mdlbear: the positively imaginary half of a cubic mandelbrot set (Default)
[personal profile] mdlbear
0226 Th
  * alarm set for 5:315; leave by 6:15
  * W=187.4 ! grumpy: I always gain weight on Wednesdays
  * 6:30am Colleen needs to be at the surgery clinic
    ! she's scared; I'm calm
  * 8:30am Colleen: surgery 6 hours
  & breakfast in the caffeteria downstairs:  Peet's coffee and WiFi
  = WiFi in the waiting room; respond to comments
    ! OK; cheered by my friends' expressions of support.
  & 1:50 Colleen out of surgery; all went well
    ! very happy.  Very relieved.
  & 3:05-3:29 got to see her.  Swapped places with Marty.
    ! even happier.  Smiling.  
  & Wrote "The Owl and the Mountain Goat"
    ! perversely gleeful.
  & Went in and sang for Colleen.  She sent me home ~10.  Sleepy.
  & 10:45 wiped.  Go splat. ! disappointed

A very long, mostly very boring day, which is exactly what one wants when a family member is going in for surgery. I had the notion that I was relatively calm, but the contrast in mood after I actually heard that things had gone well, and again when I went in to see her, was noticable.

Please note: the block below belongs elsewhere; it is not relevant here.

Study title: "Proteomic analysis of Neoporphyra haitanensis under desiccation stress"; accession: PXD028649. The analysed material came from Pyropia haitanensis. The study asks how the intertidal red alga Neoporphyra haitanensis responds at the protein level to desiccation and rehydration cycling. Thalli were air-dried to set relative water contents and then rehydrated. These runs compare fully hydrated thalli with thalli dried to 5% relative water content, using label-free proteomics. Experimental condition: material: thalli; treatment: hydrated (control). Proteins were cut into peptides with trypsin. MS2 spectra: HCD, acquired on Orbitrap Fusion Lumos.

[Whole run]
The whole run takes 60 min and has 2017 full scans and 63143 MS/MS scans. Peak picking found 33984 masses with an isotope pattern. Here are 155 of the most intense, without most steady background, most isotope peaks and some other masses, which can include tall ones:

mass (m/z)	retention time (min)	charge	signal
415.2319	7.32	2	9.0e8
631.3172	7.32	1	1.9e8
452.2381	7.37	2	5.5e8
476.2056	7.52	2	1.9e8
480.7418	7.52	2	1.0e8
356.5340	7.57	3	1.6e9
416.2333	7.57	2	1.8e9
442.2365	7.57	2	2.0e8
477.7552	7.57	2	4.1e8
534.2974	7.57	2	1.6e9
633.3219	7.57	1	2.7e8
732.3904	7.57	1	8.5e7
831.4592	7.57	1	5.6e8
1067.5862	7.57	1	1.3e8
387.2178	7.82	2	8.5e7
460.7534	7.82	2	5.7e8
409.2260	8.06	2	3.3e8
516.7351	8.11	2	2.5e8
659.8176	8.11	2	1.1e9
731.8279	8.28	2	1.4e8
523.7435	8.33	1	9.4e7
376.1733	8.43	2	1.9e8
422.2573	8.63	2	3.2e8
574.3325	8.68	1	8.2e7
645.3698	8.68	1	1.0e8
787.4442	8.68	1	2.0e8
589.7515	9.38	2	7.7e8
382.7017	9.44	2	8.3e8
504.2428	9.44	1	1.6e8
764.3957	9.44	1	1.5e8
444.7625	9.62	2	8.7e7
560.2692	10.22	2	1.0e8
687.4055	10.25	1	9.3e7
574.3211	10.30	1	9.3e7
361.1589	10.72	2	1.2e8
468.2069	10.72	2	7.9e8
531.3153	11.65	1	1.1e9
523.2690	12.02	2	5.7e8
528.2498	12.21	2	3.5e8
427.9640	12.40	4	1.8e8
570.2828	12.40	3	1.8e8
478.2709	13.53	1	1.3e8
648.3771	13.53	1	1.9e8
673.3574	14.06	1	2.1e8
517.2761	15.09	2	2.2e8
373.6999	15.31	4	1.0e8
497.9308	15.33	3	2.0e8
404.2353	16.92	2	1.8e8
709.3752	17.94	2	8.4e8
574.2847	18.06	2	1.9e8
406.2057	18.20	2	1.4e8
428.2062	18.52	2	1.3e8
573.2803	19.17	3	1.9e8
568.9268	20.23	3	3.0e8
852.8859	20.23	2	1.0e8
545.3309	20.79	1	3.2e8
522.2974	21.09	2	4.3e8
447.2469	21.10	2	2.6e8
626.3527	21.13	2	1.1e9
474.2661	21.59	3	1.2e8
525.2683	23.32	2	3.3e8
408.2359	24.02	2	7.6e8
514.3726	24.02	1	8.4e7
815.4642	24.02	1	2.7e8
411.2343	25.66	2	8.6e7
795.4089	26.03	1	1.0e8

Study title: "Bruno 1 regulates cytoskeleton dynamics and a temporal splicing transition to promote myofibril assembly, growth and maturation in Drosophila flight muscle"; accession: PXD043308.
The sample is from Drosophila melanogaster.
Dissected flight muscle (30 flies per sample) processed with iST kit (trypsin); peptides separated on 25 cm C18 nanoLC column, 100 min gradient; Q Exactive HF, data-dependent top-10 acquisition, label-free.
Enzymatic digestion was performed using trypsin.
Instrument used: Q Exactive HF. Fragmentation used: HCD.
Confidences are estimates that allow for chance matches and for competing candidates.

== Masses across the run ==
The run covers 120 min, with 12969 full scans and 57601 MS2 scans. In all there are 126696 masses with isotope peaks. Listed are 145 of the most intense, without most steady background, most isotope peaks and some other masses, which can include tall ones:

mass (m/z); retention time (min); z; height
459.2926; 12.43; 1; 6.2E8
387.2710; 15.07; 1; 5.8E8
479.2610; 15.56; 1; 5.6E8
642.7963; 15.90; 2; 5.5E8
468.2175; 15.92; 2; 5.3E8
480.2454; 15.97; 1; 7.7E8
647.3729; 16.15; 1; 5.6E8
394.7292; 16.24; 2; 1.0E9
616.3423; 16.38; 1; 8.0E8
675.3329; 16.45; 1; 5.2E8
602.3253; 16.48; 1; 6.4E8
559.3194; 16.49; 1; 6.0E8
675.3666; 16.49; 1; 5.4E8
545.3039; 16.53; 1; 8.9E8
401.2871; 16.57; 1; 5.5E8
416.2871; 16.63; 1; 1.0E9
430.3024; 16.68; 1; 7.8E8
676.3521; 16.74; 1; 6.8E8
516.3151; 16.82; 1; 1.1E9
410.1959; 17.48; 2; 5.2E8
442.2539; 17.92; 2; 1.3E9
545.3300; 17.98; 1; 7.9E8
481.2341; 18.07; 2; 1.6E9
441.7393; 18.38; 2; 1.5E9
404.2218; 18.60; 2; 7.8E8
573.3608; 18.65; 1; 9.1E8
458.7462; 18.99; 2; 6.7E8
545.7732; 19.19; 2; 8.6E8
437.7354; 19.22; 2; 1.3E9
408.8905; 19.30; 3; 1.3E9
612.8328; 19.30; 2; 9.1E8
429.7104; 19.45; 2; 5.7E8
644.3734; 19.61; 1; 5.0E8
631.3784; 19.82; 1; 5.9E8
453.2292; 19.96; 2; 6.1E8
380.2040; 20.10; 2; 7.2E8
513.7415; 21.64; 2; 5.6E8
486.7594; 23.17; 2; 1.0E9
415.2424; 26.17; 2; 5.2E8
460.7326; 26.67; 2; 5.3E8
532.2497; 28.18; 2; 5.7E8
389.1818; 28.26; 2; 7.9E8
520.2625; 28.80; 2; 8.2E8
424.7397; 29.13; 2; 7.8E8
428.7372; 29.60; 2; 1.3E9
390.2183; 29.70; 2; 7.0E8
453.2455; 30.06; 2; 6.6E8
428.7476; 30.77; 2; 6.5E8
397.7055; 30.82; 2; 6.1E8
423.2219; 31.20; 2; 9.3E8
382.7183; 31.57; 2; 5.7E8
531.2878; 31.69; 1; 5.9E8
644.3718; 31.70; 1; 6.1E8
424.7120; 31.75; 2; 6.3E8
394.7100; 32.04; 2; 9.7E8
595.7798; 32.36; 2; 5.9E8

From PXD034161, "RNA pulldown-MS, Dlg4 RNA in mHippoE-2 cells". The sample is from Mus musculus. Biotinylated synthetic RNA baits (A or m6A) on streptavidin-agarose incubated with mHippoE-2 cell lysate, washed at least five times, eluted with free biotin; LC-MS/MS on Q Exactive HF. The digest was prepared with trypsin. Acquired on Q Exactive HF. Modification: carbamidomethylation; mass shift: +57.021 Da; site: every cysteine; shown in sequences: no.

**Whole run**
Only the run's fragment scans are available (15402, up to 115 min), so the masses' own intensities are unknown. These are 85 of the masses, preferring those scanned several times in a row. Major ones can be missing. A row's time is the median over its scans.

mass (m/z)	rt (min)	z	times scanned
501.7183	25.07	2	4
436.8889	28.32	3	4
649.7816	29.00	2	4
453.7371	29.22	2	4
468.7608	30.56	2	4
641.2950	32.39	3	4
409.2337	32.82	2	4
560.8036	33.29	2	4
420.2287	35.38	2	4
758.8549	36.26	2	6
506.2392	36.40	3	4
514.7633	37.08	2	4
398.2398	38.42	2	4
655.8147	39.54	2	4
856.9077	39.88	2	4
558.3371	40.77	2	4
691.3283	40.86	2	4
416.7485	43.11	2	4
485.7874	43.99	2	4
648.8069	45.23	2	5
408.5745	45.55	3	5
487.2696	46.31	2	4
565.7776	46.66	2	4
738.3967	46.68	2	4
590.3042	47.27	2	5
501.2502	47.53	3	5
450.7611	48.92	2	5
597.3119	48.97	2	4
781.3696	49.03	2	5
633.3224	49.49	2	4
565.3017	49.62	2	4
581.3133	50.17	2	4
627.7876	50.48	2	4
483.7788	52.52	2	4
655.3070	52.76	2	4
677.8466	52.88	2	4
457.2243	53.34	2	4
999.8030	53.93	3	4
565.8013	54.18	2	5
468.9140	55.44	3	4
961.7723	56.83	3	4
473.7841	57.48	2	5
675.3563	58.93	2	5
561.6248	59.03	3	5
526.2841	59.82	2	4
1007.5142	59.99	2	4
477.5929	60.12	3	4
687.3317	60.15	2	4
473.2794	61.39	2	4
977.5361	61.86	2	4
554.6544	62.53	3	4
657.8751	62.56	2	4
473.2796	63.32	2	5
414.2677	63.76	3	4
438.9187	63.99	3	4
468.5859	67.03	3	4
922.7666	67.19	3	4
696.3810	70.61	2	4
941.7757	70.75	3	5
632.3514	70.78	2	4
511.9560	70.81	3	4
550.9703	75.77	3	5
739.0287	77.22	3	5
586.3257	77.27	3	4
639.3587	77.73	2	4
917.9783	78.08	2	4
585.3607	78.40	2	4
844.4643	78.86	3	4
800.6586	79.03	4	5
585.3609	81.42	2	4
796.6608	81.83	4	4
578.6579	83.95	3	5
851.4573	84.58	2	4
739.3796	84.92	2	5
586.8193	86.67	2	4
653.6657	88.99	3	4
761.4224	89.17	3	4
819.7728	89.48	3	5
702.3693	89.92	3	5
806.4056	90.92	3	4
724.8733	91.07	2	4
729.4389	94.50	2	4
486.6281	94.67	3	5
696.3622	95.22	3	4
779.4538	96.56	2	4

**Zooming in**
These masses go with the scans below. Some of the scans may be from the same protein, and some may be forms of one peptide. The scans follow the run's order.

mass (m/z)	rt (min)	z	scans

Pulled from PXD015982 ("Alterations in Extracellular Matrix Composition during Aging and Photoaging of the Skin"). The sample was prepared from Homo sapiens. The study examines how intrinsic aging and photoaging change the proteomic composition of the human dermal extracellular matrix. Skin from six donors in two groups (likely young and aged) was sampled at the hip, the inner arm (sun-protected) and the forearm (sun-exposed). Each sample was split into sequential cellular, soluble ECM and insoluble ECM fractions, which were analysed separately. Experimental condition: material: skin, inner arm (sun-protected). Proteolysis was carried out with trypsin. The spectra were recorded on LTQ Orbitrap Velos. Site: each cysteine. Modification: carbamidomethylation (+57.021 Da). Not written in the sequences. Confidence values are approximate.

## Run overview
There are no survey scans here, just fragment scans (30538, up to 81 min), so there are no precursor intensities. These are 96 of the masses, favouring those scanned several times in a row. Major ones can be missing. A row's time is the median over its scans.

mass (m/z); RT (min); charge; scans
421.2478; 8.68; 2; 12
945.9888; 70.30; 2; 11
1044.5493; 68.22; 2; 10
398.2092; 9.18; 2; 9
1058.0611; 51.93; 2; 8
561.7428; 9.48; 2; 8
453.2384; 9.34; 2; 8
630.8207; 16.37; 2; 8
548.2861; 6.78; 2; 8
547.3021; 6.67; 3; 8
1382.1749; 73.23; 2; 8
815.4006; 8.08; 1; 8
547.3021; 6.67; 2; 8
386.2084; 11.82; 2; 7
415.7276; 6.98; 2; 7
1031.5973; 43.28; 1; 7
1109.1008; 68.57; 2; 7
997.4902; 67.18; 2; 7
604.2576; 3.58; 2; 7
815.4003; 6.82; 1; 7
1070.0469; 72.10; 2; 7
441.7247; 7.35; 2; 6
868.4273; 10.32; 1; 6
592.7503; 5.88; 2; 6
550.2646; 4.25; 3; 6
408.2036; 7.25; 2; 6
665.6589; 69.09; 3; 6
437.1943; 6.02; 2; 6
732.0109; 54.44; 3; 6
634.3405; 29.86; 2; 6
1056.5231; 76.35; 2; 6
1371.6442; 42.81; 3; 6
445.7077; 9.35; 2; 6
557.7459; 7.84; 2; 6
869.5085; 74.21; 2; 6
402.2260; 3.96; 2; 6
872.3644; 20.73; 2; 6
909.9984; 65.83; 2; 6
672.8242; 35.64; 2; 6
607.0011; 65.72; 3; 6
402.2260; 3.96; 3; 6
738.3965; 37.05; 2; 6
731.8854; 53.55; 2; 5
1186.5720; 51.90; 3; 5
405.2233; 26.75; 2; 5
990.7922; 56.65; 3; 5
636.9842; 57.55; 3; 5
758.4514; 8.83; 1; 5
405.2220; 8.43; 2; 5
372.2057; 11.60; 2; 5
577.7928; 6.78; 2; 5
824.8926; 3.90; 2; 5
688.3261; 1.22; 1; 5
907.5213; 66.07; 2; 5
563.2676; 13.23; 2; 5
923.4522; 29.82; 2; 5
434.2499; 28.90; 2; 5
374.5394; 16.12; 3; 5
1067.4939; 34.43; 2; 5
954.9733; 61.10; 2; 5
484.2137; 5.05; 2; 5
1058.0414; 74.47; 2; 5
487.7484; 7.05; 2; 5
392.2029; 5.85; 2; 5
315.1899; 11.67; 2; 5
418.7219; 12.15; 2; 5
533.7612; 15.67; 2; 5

I'm feeling perversely gleeful about having written a parody of "The Owl and the Pussycat" about a couple of my friends. They'll probably kill me.

I was very disappointed about having to go to bed so early, both yesterday and the night before. I needed the time, damnit.

Date: 2009-02-27 04:19 pm (UTC)
From: [identity profile] acelightning.livejournal.com
"Calm, but not yet knowing how things are going to turn out" is a very different emotional state from "Calm, because everything turned out well and we're enormously relieved". (And congratulations to you for being able to notice the difference!)

Date: 2009-02-27 04:32 pm (UTC)
From: [identity profile] mdlbear.livejournal.com
Thanks. I'm learning.

Date: 2009-02-28 04:33 am (UTC)
From: [identity profile] acelightning.livejournal.com
It's amazing what "subconscious" things can be consciously learned as skills. (I've read that they teach autistic children "face recognition", showing them pictures and explaining that this is a happy expression, this is an angry expression, this is a sad expresssion, this is a bored expression, etc. - they basically have to memorize them, but it appears to work, at least for some of them.)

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